You must not quote to me what I once said. I am wiser now.
— Romy Schneider
You must not quote to me what I once said. I am wiser now.
— Romy Schneider
Required Reading. As an avid fan of live theatre and dance and music, and as someone who used to perform in front of people relatively regularly, I have a more than a few thoughts on the various end of show rituals. Clapping is weird when you really start to think about it. Standing ovations should be reserved for really spectacular performances. And bows should be kept to a minimum. They are important for both audiences and performers. Like a mutual exchange of thanks. The audience thanks the performers for their work and the performers thank the audiences for the chance to share their performance. However, curtain calls that last forever and ever make me antsy regardless of which side of the equation I am on. How to actually execute the bow is a whole other question, so this article from The New York Times is particularly interesting to me: in essence, there are as many bows as there are performers. And bowing can be awkward no matter how experienced you are. Check out “The Curtain Call: Dip, Kiss or Curtsy?”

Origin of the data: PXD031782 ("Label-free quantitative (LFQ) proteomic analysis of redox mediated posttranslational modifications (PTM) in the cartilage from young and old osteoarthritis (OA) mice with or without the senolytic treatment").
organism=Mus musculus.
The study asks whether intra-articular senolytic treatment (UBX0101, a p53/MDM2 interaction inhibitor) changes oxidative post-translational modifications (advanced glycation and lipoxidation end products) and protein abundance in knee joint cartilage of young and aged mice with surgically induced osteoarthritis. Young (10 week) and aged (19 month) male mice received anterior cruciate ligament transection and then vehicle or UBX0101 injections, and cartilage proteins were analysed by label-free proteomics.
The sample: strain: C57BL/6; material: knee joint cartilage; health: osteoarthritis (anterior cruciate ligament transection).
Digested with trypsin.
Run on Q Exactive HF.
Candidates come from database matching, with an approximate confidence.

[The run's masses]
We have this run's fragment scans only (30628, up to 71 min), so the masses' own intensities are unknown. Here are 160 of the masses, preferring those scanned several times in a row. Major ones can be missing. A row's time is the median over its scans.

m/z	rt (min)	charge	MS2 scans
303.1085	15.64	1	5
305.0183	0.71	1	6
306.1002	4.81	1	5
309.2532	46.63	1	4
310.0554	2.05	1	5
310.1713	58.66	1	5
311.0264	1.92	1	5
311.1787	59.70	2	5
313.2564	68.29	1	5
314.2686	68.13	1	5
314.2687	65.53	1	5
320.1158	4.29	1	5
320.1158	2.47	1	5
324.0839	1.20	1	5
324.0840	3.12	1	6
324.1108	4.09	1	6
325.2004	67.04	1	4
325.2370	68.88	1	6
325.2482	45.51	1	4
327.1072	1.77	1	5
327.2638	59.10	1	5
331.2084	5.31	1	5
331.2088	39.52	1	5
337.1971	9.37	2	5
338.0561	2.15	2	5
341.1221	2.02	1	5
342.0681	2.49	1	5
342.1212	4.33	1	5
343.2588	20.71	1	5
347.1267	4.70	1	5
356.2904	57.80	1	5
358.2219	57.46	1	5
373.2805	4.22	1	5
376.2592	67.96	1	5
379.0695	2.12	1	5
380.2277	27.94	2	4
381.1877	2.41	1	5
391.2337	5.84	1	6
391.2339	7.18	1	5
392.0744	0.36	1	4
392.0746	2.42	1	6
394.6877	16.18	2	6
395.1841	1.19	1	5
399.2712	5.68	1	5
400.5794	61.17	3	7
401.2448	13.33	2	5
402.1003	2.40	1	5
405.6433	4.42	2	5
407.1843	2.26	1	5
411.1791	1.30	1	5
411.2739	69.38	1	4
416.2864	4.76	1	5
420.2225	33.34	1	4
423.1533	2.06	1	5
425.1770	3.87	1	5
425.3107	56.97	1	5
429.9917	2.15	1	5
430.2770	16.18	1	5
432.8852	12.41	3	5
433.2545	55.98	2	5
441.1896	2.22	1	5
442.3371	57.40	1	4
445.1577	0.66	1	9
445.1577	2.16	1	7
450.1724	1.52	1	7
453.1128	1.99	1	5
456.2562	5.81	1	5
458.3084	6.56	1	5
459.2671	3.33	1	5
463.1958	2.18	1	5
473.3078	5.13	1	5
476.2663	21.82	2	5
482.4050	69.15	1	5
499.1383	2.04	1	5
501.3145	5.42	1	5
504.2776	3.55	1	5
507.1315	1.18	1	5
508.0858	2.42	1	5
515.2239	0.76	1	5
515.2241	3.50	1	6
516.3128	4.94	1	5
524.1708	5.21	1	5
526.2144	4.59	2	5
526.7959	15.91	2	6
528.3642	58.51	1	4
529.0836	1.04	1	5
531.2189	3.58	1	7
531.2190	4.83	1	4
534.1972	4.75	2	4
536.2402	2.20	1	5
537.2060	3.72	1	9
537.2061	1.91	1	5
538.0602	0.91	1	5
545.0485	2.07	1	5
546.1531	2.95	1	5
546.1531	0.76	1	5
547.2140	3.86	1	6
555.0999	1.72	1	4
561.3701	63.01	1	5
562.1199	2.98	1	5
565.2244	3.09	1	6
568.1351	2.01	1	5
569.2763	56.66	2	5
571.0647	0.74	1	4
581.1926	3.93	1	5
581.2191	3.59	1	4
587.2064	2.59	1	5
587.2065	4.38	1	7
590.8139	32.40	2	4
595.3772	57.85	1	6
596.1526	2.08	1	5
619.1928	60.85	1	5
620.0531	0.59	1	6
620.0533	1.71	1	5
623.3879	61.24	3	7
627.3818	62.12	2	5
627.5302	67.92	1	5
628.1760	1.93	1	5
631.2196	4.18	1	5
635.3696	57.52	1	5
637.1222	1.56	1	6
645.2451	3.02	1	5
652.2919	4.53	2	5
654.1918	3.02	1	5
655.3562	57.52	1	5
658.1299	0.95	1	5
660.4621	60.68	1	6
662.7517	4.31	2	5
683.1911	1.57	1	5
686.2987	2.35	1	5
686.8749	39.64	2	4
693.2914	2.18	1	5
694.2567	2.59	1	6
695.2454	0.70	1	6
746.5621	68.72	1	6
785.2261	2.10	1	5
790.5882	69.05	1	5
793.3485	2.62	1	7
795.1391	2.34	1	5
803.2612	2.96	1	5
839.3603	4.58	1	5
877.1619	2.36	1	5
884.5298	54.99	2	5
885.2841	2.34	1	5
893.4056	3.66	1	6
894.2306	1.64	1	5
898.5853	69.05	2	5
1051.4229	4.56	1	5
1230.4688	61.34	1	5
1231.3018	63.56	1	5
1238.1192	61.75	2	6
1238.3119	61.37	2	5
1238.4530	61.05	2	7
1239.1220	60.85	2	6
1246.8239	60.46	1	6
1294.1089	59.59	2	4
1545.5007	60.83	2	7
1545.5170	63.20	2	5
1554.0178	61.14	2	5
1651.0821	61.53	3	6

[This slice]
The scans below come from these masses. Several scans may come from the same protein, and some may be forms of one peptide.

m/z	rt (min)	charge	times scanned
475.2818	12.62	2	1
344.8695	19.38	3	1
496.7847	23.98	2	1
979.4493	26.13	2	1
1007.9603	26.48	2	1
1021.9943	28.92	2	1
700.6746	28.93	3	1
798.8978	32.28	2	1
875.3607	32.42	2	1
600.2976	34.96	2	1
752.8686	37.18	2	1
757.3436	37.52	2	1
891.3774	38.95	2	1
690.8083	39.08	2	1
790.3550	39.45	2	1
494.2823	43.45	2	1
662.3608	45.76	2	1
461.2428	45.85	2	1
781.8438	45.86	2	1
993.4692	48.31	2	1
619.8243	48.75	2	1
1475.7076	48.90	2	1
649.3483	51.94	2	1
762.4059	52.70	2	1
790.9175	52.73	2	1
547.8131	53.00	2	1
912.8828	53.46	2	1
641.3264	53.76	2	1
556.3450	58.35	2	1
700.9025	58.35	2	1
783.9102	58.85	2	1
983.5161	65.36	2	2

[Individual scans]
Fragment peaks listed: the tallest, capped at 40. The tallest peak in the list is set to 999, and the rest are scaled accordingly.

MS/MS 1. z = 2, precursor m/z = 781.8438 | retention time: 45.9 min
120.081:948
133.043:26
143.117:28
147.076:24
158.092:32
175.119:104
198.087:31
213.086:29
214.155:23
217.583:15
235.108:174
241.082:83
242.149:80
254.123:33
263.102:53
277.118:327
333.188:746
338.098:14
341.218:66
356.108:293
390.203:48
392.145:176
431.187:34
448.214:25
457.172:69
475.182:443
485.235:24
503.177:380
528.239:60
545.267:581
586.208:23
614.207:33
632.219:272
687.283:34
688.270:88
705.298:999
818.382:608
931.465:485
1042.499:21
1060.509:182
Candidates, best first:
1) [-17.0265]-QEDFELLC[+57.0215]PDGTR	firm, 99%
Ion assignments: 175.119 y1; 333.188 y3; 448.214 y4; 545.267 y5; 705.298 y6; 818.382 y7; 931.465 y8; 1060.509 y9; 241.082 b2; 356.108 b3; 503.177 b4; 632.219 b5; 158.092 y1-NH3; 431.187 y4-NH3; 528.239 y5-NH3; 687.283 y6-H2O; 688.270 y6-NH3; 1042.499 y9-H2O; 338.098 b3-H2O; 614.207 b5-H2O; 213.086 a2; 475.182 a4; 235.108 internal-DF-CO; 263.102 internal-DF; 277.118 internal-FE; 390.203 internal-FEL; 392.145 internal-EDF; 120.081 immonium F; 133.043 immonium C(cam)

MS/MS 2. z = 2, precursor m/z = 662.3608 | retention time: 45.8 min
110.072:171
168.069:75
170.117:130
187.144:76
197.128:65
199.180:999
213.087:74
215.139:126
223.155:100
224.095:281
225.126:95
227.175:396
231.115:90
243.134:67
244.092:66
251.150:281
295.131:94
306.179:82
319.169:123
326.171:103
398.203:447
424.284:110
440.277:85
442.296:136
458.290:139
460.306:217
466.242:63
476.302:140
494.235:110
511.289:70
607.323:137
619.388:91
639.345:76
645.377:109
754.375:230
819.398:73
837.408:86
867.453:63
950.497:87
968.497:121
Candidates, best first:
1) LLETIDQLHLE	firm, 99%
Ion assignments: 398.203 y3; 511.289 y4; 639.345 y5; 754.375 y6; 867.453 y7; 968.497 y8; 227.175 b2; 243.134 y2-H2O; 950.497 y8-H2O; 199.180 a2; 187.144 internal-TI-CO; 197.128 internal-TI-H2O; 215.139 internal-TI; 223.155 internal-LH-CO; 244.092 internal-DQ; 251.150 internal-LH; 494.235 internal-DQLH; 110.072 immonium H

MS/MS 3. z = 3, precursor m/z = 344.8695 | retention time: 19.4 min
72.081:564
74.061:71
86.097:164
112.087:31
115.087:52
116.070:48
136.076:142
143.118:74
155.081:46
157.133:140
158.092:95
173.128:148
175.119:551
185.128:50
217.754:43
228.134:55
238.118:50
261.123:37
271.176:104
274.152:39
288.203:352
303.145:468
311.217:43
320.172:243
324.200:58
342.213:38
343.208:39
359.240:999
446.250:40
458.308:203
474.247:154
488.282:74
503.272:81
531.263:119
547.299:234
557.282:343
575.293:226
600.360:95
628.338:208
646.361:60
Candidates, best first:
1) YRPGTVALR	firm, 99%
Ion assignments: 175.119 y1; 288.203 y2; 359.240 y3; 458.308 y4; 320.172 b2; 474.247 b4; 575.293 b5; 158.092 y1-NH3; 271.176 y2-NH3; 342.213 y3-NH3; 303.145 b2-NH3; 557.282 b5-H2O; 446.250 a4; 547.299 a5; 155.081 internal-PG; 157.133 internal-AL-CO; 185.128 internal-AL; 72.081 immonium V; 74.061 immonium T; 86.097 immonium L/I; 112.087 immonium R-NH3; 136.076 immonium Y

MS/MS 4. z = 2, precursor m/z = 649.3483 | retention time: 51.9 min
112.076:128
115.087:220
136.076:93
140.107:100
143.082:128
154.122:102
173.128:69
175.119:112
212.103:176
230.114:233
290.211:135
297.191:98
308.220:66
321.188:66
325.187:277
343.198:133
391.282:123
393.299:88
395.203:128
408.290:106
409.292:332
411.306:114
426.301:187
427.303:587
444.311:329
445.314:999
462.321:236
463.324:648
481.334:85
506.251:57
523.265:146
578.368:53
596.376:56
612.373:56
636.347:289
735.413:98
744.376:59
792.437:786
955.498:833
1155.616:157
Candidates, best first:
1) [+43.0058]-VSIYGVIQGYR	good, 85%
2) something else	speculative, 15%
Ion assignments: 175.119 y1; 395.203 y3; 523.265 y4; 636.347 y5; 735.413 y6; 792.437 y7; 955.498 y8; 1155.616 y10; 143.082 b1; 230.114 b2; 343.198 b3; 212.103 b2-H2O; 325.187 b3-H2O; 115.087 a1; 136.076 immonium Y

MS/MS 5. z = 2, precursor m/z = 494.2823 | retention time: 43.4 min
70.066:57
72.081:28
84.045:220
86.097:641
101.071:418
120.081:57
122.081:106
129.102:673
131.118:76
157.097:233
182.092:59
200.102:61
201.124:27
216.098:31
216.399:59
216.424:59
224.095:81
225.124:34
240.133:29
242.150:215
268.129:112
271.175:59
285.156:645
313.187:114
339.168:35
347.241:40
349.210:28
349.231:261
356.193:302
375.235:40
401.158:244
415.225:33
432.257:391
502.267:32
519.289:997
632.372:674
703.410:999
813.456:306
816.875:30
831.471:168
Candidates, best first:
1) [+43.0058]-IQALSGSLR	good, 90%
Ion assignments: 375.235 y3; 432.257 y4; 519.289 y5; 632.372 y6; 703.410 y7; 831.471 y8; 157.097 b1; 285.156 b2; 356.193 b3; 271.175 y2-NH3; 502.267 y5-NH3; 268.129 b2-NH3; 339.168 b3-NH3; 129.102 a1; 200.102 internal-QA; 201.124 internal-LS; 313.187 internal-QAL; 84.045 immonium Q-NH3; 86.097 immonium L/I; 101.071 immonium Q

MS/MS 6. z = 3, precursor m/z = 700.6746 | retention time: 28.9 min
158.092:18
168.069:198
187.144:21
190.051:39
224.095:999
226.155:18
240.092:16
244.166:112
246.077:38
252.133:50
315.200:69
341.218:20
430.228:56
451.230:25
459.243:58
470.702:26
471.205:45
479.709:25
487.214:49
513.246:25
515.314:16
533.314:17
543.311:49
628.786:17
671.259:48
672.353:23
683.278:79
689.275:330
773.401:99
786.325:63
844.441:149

Gabriel Byrne was 8 years old the first time he saw a play. He was awe-struck by what happened at the end — “when the people I believed had been real showed themselves to not be real,” he recalled.
“What they were doing was shrugging off unreality and becoming real by way of their bows,” he continued. “And the difference between their faces during the performance and their faces during the bows fascinated me. Since then I’ve always watched the way people bow.”
For loyal theater audiences — as well as Tony Award nominees like Mr. Byrne, starring in “Long Day’s Journey Into Night” — there’s a lot to watch, from the solo bow taken by leading performers to the group bow emphasizing the ensemble nature of the enterprise. (Among this year’s Tony-nominated shows, see: “Hamilton,” “Shuffle Along,” “The Crucible.”)
Solo variations include the head bow — the kind favored by Mr. Byrne who, frankly, would prefer to skip the whole thing; and the bend from the waist so that the body forms a right angle (think human tabletop). For both, hands are laced, pressed together prayerfully, pressed to the heart or perhaps extended to the audience. And then there is the deep curtsy, as if greeting royalty rather than a subscription audience.